This summer, I spent my time working in prairie streams sampling fish, amphibians and reptiles in eastern Montana. Most of my time was spent hiking into a drainage, where a stream was supposed to be, and instead seeing cracked, solid dirt. If you spent the summer in Montana, you may have noticed the exceptionally dry weather, and consequential wildfires across the state. According to the National Integrated Drought Information System, 98.7% of Montana is experiencing a severe drought. The system labels this stage as “D2,” and defines it as, “Hay and crop yields are low; hay quality is poor; subsoil moisture is nonexistent. Fire count and danger are high; air quality is poor, with dust and smoke. Livestock ponds are low or dry; water quality is monitored; wells are stressed.” Even worse than D2 is D3, extreme drought, and D4, exceptional drought. 73% of Montana is labeled as D3, and 13.8% is considered D4. 

Montana has a long history with drought. The state's worst period was in the 1930s, when the whole West and Midwest experienced major D4 conditions, leading to the moniker, “Dust Bowl.” Since the U.S Drought Monitor began operation in 2000, the longest recorded drought in Montana (D1-D4) was 307 weeks, from May 2000 to March 2006. In 2017, Montana experienced another intense drought, in which 25% of Montana land was categorized as D4. Although worse droughts have hit Montana, scientists, politicians and local activists fear that drought conditions, and subsequent wildfires will exponentially increase as global temperatures rise.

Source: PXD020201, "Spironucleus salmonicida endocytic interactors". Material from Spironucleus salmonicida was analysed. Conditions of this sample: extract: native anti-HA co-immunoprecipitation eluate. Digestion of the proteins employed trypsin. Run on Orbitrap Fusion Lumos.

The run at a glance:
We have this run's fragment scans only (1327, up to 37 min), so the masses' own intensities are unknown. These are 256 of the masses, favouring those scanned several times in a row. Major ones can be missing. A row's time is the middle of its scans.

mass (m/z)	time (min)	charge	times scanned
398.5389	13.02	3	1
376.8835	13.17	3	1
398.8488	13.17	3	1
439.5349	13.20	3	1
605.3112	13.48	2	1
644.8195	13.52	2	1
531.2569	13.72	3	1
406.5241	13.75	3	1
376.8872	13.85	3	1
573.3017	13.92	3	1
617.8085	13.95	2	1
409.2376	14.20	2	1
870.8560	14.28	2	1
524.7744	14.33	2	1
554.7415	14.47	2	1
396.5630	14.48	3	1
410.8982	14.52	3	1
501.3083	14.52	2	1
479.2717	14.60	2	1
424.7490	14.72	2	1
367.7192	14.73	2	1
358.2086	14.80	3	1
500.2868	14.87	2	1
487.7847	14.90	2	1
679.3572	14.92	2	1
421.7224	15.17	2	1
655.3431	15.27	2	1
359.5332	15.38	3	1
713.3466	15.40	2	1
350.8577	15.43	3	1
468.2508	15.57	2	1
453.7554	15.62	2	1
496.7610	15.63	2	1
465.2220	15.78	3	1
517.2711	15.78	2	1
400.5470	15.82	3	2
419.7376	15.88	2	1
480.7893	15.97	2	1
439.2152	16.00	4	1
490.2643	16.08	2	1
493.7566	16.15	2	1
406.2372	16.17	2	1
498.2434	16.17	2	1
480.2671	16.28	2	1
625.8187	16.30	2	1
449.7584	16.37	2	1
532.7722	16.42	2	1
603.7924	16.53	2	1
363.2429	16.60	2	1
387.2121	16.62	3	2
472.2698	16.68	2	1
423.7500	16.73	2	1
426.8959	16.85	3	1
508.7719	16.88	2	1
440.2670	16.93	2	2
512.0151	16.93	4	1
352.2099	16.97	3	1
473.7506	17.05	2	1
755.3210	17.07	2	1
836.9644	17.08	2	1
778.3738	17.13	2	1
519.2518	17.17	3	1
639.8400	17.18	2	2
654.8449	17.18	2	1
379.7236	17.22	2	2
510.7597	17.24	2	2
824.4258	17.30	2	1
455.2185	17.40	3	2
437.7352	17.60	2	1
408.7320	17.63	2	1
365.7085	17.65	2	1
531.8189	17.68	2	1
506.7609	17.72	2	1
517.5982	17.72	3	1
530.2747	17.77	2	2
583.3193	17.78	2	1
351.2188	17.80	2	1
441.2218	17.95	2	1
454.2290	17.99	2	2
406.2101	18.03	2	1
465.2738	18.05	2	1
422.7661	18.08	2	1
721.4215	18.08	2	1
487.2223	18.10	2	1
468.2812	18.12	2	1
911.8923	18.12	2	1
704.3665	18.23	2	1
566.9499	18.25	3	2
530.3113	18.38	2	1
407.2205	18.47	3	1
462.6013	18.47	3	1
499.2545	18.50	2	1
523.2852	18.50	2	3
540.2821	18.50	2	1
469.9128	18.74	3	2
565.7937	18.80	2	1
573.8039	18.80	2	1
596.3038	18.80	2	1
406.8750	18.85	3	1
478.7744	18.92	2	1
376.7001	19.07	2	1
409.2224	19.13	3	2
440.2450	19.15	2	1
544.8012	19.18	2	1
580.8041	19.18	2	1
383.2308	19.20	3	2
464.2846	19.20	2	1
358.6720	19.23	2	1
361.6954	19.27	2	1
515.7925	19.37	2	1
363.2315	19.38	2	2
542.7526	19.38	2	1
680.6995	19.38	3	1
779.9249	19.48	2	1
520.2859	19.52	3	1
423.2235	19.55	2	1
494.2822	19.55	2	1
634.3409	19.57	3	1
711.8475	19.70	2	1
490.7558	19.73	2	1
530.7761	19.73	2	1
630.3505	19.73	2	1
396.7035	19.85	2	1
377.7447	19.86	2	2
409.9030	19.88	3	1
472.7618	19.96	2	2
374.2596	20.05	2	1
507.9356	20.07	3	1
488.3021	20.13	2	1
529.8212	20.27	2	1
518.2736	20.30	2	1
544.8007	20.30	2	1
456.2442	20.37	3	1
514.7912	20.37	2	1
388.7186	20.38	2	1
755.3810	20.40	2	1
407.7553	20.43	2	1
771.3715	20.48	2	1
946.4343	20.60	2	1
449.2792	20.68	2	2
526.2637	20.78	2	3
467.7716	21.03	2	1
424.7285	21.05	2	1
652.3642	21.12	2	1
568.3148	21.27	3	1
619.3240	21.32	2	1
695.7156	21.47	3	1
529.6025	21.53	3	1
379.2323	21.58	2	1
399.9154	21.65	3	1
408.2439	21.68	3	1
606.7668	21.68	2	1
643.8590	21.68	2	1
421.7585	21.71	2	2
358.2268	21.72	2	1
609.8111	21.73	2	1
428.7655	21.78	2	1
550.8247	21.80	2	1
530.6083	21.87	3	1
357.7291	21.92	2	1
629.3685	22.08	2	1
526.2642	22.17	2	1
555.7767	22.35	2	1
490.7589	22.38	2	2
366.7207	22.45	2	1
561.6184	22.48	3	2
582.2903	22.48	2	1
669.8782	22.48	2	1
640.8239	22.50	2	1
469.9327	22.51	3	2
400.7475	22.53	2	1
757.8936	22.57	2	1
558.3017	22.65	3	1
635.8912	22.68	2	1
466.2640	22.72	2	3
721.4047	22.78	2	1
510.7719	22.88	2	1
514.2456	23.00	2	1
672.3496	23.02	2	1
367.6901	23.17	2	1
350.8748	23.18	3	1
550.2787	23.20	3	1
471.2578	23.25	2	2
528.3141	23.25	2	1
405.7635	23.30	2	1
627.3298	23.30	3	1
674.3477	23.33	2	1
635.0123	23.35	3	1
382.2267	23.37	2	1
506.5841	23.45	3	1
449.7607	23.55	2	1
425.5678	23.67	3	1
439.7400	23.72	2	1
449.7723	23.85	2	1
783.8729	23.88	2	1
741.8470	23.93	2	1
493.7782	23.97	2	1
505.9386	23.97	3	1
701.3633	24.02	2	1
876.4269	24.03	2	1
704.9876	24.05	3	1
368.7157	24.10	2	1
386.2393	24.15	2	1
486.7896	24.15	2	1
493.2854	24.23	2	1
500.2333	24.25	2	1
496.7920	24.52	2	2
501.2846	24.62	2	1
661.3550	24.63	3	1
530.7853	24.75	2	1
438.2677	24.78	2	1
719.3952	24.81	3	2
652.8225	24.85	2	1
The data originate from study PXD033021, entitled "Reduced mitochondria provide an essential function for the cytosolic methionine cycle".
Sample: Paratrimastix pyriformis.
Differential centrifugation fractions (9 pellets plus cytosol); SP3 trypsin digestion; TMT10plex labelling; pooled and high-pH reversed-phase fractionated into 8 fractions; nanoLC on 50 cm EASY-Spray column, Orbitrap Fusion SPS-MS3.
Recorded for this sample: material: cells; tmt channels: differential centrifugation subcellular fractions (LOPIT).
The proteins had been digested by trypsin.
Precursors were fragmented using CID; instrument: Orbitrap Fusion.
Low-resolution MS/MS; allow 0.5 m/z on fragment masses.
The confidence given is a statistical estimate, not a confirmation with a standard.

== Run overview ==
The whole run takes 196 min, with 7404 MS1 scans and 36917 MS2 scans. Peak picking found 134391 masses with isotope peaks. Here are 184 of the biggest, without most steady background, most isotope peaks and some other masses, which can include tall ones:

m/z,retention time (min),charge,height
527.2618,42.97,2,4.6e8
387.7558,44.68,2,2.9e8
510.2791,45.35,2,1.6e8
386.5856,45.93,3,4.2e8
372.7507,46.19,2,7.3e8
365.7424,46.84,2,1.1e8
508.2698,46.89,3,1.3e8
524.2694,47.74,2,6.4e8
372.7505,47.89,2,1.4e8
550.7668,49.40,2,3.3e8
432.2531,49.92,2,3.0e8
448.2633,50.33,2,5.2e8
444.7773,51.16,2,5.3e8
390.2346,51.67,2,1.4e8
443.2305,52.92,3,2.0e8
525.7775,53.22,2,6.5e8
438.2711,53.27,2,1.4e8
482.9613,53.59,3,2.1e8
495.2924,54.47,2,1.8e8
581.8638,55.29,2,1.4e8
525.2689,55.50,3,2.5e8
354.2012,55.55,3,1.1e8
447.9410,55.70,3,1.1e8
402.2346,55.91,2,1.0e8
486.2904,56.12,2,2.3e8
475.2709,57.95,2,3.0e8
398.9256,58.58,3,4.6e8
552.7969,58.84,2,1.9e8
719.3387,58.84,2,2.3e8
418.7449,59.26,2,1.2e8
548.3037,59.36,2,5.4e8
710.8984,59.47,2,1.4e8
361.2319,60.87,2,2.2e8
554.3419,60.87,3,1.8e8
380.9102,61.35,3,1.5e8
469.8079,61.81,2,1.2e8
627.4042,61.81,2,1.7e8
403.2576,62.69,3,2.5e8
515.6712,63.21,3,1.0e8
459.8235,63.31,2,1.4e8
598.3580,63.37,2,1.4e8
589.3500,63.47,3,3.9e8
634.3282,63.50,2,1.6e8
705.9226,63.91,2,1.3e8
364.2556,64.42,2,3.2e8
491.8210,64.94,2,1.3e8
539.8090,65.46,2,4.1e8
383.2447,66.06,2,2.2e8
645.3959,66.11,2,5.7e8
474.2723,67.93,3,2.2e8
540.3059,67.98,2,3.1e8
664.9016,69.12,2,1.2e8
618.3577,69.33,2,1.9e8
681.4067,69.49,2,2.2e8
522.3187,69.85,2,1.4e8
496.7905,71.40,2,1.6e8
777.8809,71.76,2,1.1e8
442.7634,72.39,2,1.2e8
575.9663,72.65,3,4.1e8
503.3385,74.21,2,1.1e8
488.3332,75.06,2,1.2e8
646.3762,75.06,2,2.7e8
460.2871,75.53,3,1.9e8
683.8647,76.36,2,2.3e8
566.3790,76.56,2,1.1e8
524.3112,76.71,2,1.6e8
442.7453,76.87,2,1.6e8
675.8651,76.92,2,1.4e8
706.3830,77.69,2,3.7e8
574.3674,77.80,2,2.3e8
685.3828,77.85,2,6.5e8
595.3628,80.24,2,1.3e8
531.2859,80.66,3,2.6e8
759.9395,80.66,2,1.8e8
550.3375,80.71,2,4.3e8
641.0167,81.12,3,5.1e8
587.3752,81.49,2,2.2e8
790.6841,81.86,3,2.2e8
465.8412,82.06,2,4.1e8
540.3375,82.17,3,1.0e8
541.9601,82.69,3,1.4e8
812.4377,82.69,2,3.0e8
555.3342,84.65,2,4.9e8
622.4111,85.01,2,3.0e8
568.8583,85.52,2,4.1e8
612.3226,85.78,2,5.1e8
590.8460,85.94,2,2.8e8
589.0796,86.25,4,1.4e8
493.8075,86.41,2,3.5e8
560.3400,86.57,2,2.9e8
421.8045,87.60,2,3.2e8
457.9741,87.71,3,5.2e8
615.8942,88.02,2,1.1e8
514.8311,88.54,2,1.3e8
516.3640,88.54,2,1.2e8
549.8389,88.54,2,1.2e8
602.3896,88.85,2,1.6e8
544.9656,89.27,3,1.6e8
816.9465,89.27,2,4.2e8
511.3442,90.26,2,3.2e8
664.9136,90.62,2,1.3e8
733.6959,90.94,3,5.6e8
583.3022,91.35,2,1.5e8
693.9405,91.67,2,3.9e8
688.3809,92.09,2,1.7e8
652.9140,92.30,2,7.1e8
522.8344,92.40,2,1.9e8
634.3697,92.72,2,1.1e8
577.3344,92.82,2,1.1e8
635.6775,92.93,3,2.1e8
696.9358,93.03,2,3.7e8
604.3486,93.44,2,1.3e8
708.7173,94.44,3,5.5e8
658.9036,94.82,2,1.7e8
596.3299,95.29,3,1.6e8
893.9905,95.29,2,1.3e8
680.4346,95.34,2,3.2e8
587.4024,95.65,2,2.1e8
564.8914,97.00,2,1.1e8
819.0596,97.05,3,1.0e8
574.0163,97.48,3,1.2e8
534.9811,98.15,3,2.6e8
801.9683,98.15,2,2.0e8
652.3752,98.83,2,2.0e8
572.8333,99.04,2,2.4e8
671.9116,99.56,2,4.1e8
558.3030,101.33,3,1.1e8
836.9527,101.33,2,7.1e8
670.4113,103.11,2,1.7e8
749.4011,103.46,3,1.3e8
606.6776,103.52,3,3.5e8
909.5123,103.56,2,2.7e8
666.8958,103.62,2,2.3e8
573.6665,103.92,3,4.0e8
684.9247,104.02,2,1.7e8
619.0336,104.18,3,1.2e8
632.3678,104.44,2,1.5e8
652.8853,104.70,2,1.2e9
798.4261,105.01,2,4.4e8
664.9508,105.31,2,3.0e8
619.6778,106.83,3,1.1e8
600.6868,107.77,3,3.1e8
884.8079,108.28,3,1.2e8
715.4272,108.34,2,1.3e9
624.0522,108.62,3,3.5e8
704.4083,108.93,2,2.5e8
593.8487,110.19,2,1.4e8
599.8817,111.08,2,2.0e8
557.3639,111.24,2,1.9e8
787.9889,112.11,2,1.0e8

To prevent more wildfires, the state of Montana uses fire bans. Fire bans are formally known as fire restrictions and there are three stages of fire restriction. According to Montana Fish, Wildlife and Parks, stage 1 includes a ban on all campfires and smoking cigarettes in any type of flammable environment. Stage 2 includes the restrictions of stage 1, while also banning off road use of motorized vehicles, as well as a curfew on the use of internal combustion engines, torches and explosives. The final stage is closure, which is defined by the state each time the closure stage is reached. Gallatin County and surrounding areas implemented stage 1 or 2 fire bans for most of the summer. The fire ban was recently rescinded, and nearby counties are expected to follow suit, according to a press release from the county commission. 

Here in Bozeman, you may also have noticed residents tapping into the environmentally-minded culture of Bozeman to conserve water resources. Lawn signs sprouted up around town or in parks with information on the drought in Bozeman. These are a part of the Water Smart Bozeman campaign, a way to help citizens better understand where Bozeman’s water is coming from, that there’s a limited supply of it and most importantly how to help preserve the water we do have. Taking measures such as installing low flush toilets, creating more “water wise” landscaping and planting drought-tolerant shrubs are all measures the city of Bozeman implemented over the summer. 

If you want to help out Montana, its natural environment and the many creatures that inhabit it, respect fire restrictions and do your part to stay updated on the problems. For more information, visit https://www.bozeman.net/government/water-conservation